Friday, November 21, 2014


Above: Roy Williams in a photo from The Mickey Mouse Club TV series. More at The Mickey Mouse Club Cast Web site here.

"Here's a great big guy that spends his days wearing a mouse hat and drawing cartoons for kids. What do you suppose he thinks of when the kids are asleep?"

I don't know a lot about The Mickey Mouse Club. I didn't watch it growing up. I did know there was a large guy who smiled a lot on the show. His name was Roy. He was an animator and a gag guy for Disney. This is a collection of his gag cartoons, copyright 1957 by Bantam Books.

I got as big a kick out of the fun hyperbole on the book as I did the cartoons.

Above: Roy's dedication page, in Roy's handwriting.

In 1925 Roy was hired by the Hyperion Studio after a short conversation with someone he took for the office boy (it was Walt). This was the beginning of Roy's lifelong personal loyalty to Walt Disney. Walt paid for Roy's training at the Chouinnard Art School, and took him on in the Art Department. As Roy's skill and experience grew, he was moved to the Animation Department, first as an in-betweener, then as a full-fledged animator. Roy's strength was judged to be as a story and gag man, and by the start of the fifties he had moved away from animation.

-- a snippet of Roy's bio from The Mickey Mouse Club Cast Web site. Now you know why he dedicated the tome to Walt.

A lot of the gags in the book are just zany. His line work is very breezy and bold. There's an ease to the line that comes with lots of years of drawing behind him.

Some of the ideas here are tinged with some sad truths, like the cartoon above. Both men look nonplussed about this chance encounter.

Some are racist, bad puns in today's light. As you can see, most of these are in the "stand 'em up, shoot 'em down" school of composition. The figures are posed in full view, usually in an establishing shot of sorts, with some locale details here and there.

OK, like the one above. I always admire wordless gags, but it took me a few seconds to notice the wee size of the shoe to get the gag here. Their clothes, the framed windmill, are all the clues to where these people live.

I thought a lot of these gags would look fine in Collier's or the Saturday Evening Post. So far as I can tell, none of the cartoons in this book had been published previously.

The above cartoon, with the fellow doing the double-take, exhibits Roy's animation drawing ability. The fellow's left leg, jutting out, askew, is a nice touch. (Dig the pedestal ash tray.)

What's interesting is that none of the cartoons are signed. Every gag cartoonist from the period signed their work. I liked the above gag a lot.

A lot of his gags depend on his drawing ability. The bold lines would be a big plus in today's market where print cartoons are usually shrunk mercilessly.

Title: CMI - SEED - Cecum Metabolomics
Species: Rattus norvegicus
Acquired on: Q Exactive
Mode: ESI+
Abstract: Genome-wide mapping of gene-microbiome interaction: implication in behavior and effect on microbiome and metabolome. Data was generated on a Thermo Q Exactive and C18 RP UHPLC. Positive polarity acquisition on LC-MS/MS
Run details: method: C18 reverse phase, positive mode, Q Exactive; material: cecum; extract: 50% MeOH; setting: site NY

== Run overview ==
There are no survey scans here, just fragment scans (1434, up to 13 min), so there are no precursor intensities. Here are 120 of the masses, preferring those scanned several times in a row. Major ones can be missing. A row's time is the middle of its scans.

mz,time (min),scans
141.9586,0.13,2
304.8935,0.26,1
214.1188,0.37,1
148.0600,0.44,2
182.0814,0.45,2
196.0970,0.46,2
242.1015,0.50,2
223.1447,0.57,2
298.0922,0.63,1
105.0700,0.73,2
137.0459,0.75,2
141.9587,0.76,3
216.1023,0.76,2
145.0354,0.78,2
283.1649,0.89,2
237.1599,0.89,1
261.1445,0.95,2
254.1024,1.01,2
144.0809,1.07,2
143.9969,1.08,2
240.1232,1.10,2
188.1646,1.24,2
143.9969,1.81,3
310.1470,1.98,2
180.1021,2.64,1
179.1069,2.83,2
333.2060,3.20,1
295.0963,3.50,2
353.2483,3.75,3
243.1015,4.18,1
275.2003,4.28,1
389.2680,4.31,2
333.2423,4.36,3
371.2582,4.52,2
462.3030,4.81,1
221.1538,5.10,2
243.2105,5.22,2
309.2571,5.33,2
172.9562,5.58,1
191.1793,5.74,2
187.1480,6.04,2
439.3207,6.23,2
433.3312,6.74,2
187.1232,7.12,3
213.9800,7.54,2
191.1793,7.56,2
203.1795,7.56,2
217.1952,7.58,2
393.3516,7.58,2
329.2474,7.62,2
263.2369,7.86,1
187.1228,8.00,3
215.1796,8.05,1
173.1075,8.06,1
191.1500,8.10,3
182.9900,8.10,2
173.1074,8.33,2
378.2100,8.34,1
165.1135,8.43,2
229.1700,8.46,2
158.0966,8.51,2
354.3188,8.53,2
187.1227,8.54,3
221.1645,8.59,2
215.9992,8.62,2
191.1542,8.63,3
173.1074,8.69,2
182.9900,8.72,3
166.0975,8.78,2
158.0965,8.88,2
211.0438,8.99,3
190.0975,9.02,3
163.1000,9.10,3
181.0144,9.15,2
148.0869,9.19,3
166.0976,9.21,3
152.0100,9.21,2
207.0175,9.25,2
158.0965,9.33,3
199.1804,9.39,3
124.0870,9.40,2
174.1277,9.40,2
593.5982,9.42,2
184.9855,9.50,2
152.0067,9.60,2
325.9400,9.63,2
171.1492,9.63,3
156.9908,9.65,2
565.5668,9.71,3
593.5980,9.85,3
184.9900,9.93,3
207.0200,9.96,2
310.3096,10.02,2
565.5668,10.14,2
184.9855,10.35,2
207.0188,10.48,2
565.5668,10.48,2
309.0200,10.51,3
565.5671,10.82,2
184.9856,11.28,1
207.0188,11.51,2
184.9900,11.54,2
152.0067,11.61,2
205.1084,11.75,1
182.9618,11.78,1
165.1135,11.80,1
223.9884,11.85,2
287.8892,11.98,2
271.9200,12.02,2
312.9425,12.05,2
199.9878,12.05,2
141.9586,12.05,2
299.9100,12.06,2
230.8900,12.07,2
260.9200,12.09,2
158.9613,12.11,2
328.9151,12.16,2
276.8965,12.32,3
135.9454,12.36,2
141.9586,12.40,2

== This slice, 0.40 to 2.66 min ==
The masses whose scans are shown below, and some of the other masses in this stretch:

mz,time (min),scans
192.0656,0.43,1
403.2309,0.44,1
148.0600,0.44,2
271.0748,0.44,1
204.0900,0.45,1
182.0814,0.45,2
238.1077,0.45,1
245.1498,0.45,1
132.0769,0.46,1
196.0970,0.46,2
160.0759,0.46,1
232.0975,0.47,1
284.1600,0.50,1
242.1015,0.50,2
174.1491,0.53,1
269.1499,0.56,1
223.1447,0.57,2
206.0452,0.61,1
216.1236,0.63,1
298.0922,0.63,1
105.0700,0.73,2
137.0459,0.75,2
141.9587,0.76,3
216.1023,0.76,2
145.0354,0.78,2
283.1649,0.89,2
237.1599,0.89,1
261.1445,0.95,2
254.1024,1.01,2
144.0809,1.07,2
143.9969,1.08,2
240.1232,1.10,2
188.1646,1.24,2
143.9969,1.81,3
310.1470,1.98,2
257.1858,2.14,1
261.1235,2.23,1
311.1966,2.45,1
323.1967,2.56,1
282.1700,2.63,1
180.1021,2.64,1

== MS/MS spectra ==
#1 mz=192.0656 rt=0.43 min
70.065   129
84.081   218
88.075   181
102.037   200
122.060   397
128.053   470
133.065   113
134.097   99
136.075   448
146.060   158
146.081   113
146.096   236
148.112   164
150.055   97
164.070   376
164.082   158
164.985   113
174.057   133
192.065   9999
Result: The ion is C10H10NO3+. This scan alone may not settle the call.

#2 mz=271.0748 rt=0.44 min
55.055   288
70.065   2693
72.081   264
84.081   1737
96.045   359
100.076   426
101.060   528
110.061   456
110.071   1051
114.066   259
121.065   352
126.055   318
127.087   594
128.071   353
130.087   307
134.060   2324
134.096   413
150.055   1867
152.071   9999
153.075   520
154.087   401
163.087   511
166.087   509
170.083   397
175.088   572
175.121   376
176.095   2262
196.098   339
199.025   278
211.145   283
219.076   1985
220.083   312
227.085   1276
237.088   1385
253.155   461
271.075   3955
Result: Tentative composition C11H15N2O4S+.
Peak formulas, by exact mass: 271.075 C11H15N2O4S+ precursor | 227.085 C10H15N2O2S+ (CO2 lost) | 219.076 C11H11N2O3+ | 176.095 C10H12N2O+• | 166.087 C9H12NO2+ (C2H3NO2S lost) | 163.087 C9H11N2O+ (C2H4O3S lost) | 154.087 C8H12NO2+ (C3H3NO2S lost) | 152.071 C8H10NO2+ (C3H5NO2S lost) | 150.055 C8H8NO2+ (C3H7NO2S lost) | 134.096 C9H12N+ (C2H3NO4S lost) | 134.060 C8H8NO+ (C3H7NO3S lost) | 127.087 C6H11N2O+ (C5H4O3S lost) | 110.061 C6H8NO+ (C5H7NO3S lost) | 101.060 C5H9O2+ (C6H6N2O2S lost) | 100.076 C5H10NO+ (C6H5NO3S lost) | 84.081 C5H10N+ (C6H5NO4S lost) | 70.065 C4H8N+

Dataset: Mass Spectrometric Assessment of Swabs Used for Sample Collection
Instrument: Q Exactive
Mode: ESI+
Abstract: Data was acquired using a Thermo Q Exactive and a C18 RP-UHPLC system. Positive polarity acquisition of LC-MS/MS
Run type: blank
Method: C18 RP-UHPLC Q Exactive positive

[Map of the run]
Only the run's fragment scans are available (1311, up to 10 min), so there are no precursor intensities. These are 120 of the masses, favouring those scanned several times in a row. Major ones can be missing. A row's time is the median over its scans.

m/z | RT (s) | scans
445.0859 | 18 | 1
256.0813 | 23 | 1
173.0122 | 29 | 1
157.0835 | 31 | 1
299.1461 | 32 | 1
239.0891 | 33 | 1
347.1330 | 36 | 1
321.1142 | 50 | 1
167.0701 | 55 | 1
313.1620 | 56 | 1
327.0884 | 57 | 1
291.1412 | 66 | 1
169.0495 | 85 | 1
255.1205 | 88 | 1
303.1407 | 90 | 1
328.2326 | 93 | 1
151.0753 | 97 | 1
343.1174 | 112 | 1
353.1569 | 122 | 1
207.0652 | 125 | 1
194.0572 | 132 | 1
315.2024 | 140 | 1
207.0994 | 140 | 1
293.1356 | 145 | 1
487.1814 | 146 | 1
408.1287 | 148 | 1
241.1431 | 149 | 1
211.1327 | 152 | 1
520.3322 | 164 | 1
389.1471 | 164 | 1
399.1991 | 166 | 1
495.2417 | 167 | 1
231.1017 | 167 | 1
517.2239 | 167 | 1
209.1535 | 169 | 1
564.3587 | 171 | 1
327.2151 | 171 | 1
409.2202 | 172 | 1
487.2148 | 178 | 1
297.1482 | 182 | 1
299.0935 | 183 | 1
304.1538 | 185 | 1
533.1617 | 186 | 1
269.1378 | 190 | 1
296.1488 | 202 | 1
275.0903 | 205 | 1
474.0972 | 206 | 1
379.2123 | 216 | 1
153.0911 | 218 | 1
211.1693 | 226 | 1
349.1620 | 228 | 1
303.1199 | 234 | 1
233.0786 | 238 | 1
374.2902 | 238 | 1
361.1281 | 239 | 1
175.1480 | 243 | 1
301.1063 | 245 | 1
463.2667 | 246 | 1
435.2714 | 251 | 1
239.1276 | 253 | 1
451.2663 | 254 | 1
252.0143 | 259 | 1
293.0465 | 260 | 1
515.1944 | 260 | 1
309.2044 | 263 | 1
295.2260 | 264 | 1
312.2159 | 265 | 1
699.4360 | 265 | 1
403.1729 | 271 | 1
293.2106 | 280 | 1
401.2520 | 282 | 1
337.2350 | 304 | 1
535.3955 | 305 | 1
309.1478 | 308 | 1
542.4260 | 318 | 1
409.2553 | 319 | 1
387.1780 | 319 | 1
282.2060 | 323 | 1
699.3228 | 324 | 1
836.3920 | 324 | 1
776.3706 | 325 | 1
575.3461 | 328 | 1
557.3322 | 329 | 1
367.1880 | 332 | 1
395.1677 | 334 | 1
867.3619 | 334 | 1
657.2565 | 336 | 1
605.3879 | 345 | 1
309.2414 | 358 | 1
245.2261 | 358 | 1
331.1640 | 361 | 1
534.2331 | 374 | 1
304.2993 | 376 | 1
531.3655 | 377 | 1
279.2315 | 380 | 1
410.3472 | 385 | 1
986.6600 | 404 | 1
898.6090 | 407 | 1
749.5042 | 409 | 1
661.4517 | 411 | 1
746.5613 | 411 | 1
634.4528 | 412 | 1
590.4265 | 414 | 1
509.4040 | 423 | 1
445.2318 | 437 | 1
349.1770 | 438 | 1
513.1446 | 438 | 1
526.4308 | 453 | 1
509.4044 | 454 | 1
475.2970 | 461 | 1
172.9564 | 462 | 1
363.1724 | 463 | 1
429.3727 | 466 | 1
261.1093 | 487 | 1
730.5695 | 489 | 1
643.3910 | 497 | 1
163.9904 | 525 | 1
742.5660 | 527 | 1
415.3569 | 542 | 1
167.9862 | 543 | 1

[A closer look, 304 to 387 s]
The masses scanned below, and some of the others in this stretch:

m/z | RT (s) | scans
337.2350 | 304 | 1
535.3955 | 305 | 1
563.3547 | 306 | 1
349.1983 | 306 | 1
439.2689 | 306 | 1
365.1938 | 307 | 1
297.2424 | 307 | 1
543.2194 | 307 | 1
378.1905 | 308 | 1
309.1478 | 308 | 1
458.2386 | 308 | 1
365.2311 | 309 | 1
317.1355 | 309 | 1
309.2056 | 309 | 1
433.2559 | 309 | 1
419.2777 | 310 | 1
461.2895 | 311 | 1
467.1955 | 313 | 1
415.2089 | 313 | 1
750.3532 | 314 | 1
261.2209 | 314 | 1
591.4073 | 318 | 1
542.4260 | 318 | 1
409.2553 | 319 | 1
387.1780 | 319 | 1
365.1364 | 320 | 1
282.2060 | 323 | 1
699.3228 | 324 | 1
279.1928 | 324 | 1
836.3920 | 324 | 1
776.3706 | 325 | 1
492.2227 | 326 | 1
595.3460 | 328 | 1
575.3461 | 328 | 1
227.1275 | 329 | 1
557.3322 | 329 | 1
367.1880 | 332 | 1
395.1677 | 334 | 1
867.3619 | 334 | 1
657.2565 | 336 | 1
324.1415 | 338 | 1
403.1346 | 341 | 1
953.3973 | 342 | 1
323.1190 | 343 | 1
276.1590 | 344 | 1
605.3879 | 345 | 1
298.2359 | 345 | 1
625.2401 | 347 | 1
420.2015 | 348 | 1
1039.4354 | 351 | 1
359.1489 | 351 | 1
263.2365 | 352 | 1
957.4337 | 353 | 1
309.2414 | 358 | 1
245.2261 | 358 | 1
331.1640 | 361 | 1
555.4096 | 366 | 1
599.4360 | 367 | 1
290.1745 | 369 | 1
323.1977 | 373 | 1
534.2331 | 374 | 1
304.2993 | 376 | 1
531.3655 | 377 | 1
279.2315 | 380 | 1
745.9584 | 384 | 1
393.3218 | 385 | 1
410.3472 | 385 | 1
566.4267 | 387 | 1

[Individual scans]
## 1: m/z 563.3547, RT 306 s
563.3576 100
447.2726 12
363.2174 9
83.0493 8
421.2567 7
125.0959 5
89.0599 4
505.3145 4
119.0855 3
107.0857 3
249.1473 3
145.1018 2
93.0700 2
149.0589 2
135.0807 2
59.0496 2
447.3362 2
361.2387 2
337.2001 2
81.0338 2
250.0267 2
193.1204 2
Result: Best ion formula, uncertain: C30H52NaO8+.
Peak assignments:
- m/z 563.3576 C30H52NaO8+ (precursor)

Like I said, some of the gags are just odd.

... And some are prescient today. Again: the clothing, the doorway -- these are all the clues to where we are -- something we must know to get the cartoon.

What an evil grin on the policeman's face!

Related: Roy Williams risque cartoons at Arflovers.

-- Originally published 4/9/08.

Thursday, November 20, 2014


NEW CARTOON LAUGHS, a Fawcett Gold Medal Book (you can tell because there's a little drawing of a gold medal that they gave themselves with the 60 cent price in the corner), is a 1970 collection of gag cartoons that originally appeared in TRUE Magazine. Virgil "VIP" Partch draws the "Your place or mine?" cartoon cover of this naughty tome. Contents copyright 1970 by Fawcett Publications, Inc.

Here's VIP with a multi-panel cartoon:

Sid Harris's washes are so painterly:

Chon Day's cartoons are some of my favorites. His clean line style is his trademark.

VIP has a number of these "wandering in the desert" cartoons in the book.

Ed Arno is another master of line and shape.

The look of serious purpose on the bear's face in this great Don Orehek cartoon made me laugh out loud.

An early Sam Gross special! One of my favorite cartoons of his.

And here's Geroge Booth with another one of my favorites.

Jack Tippit's cartoon maybe would not be published today.

Gallagher poses a usurpation of the power structure at Camp Wah Ha Nee Nok!

Bill Hoest had a wonderful way with wash -- and he could draw cute cartoon girls. He was a favorite of Hugh Hefner's.

Chon Day with a gag that shows us that some things do not change!

Brian Savage with a particularly pointed barb.

I'm closing with Chon Day, since I laughed out loud at this one!

-- From November 9, 2011

Wednesday, November 19, 2014

Silent Penultimate NANCY Panels by Ernie Bushmiller

Here are some silent penultimate comic strip panels from Ernie Bushmiller's NANCY strip. These are the next to last panels that are devoid of text.

Pulled out of any context, these become moments of zen comic art.

 NANCY is copyright United Media. The strips are from Brian Walker's landmark book THE BEST OF ERNIE BUSHMILLER (Comicana Books, 1988), which used a silent penultimate panel for its cover.

Related post: 1969: All of the PEANUTS Silent Penultimate Daily Panels 

Mr. Bushmiller in his later years, from the back cover of THE BEST OF ERNIE BUSHMILLER. From the collection of James T. Carlsson.

Related: 1969: All of the PEANUTS Silent Penultimate Daily Panels

-- This entry originally appeared on March 5, 2012.